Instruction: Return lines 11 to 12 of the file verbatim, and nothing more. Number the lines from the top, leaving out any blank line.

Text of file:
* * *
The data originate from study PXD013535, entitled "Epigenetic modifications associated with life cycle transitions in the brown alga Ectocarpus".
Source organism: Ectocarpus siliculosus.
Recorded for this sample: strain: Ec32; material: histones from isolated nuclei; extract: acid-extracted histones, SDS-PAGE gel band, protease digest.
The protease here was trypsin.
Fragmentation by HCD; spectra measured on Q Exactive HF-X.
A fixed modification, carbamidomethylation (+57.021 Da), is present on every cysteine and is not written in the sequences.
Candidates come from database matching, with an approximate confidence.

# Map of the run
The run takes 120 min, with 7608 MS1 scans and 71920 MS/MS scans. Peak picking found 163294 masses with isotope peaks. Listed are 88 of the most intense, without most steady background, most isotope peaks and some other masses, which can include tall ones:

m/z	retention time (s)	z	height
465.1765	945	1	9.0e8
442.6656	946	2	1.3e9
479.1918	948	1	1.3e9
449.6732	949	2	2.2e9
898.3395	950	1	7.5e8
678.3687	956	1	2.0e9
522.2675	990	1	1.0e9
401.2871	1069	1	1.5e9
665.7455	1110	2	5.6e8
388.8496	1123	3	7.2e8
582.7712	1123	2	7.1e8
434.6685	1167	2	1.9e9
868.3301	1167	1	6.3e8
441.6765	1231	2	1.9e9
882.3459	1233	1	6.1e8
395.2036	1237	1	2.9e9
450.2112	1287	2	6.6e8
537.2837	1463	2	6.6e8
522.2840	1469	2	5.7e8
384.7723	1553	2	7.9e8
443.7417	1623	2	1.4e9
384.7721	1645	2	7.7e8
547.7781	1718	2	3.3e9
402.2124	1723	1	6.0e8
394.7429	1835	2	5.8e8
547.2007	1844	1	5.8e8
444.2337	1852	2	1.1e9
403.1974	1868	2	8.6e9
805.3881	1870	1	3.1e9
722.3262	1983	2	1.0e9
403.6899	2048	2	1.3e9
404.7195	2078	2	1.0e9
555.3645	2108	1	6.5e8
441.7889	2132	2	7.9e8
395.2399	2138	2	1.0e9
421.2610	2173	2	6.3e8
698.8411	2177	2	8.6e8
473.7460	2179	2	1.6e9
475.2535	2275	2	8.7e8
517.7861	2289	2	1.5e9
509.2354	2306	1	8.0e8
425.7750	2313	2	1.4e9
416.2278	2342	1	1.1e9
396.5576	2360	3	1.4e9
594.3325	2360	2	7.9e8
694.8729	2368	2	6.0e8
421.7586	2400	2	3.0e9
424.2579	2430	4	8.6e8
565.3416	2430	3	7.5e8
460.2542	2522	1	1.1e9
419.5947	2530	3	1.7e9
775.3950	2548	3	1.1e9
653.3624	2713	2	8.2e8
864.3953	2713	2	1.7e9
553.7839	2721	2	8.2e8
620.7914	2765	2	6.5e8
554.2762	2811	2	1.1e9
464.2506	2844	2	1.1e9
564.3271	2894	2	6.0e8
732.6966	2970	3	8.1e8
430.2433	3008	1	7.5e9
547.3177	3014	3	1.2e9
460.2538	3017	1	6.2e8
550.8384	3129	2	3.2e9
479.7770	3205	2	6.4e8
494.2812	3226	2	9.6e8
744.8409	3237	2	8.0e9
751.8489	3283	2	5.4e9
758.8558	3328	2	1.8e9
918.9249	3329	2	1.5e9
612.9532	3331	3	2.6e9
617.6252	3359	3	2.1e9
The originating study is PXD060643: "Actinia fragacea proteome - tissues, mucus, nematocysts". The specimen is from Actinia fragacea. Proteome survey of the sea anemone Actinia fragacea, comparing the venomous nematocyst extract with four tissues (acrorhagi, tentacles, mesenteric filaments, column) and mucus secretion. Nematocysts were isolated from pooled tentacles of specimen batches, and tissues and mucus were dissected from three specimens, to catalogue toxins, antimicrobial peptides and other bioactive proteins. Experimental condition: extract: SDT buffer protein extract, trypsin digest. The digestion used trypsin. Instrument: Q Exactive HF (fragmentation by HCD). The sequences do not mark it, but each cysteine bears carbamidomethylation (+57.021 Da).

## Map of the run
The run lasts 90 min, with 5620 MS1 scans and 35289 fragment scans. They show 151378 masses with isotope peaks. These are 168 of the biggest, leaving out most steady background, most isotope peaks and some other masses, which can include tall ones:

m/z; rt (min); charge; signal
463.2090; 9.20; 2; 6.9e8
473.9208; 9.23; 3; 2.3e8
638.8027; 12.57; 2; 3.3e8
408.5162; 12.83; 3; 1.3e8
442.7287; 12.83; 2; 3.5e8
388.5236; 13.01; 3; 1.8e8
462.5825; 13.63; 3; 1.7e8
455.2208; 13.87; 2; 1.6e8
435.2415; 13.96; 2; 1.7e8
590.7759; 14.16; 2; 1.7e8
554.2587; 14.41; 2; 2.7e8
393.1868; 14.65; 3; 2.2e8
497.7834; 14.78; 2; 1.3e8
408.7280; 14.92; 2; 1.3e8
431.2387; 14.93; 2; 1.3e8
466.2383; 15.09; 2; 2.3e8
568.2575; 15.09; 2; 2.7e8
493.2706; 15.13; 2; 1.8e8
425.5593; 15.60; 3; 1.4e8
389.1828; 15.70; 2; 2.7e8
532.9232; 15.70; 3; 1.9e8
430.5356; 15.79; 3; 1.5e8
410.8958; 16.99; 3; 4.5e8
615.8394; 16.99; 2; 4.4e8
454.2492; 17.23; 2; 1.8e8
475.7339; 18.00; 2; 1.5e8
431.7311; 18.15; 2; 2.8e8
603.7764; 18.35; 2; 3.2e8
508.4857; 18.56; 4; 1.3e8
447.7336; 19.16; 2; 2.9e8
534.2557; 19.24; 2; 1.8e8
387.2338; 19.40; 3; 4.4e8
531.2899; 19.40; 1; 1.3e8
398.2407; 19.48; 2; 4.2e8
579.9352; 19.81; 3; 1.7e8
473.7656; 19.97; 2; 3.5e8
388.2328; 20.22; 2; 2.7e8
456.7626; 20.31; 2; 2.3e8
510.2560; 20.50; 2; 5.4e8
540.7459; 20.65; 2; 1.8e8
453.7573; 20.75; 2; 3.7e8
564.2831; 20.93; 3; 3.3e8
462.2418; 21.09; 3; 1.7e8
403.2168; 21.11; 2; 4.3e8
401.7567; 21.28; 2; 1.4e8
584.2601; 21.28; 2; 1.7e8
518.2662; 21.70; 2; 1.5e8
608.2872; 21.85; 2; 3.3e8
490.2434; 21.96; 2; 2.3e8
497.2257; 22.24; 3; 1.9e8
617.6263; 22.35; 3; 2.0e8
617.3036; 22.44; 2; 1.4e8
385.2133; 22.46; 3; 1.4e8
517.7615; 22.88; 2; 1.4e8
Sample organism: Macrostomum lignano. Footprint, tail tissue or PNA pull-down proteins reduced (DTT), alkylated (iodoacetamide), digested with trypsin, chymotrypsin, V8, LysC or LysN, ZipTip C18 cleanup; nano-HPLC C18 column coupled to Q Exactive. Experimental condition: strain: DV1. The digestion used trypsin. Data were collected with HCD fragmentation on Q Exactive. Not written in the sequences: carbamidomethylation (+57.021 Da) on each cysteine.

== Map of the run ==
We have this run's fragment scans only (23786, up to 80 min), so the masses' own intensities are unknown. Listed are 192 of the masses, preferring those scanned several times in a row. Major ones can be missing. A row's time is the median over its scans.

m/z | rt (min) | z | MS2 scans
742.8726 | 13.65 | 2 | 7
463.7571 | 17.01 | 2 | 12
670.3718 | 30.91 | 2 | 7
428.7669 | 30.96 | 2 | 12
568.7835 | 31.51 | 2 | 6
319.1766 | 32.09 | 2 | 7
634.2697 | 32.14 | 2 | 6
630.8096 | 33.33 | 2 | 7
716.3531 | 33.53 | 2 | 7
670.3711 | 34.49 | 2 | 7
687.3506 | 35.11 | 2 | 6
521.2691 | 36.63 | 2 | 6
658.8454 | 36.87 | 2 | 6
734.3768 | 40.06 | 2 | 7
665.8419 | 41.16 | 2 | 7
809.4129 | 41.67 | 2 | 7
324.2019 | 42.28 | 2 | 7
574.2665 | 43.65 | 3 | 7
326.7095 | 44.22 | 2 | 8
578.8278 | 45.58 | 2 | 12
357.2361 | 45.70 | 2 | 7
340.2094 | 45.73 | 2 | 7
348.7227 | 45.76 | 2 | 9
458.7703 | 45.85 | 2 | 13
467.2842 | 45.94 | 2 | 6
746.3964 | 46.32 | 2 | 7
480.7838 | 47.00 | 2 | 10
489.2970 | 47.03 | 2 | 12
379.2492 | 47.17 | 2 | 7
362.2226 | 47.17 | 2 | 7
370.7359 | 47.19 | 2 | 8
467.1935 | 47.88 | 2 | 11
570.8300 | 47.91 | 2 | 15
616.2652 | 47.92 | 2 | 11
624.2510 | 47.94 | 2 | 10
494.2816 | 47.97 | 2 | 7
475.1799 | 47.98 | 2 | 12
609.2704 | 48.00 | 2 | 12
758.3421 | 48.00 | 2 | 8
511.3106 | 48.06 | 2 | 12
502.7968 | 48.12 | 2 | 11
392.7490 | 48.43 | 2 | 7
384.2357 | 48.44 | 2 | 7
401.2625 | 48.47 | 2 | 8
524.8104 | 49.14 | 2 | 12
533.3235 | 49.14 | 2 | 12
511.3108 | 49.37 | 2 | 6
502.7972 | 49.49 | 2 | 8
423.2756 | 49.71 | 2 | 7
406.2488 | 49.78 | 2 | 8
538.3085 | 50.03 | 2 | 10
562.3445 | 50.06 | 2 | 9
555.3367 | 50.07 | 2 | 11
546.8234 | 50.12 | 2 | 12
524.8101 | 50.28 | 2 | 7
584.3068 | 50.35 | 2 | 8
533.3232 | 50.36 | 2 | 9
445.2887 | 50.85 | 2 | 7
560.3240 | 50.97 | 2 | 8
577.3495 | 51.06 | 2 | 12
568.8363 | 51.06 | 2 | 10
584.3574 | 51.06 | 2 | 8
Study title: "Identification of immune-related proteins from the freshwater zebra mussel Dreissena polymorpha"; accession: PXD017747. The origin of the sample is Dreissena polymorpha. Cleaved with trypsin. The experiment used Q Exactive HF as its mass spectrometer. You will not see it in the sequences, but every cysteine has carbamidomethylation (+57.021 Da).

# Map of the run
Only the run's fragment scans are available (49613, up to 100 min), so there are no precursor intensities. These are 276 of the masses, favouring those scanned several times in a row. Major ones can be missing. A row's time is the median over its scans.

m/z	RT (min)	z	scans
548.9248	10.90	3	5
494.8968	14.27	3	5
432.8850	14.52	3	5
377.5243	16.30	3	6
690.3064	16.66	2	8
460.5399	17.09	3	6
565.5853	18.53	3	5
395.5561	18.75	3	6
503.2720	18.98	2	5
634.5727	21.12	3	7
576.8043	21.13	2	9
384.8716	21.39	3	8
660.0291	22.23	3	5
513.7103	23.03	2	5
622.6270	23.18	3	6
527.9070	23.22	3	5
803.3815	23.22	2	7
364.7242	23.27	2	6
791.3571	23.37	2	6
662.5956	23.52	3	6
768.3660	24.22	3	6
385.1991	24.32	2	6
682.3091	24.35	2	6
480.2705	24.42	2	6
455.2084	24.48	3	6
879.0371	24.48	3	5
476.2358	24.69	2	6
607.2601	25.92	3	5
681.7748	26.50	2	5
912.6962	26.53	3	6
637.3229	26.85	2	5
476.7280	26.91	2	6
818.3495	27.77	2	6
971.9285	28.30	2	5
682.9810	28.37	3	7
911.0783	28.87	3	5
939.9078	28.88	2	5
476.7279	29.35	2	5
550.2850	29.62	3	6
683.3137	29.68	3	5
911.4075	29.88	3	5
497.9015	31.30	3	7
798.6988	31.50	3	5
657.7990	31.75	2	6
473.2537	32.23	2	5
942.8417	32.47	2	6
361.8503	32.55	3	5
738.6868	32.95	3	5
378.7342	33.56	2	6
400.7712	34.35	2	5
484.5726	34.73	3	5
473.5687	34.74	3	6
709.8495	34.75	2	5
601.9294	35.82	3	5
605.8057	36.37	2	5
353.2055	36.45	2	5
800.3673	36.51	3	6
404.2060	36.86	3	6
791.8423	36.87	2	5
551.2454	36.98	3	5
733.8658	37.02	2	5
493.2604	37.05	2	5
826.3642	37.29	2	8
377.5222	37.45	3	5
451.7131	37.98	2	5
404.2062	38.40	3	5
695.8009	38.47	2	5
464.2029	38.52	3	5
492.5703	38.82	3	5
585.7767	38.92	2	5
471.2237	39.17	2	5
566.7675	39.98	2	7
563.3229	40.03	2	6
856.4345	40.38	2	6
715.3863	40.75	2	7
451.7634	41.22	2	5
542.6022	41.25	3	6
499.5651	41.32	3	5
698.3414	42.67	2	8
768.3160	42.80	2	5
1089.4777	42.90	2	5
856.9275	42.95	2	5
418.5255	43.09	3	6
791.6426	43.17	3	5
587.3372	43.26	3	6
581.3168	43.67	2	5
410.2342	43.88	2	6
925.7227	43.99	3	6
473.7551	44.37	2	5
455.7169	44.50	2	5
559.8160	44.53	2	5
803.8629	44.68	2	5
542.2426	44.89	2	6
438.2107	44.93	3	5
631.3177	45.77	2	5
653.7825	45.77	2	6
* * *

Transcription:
465.1765	945	1	9.0e8
442.6656	946	2	1.3e9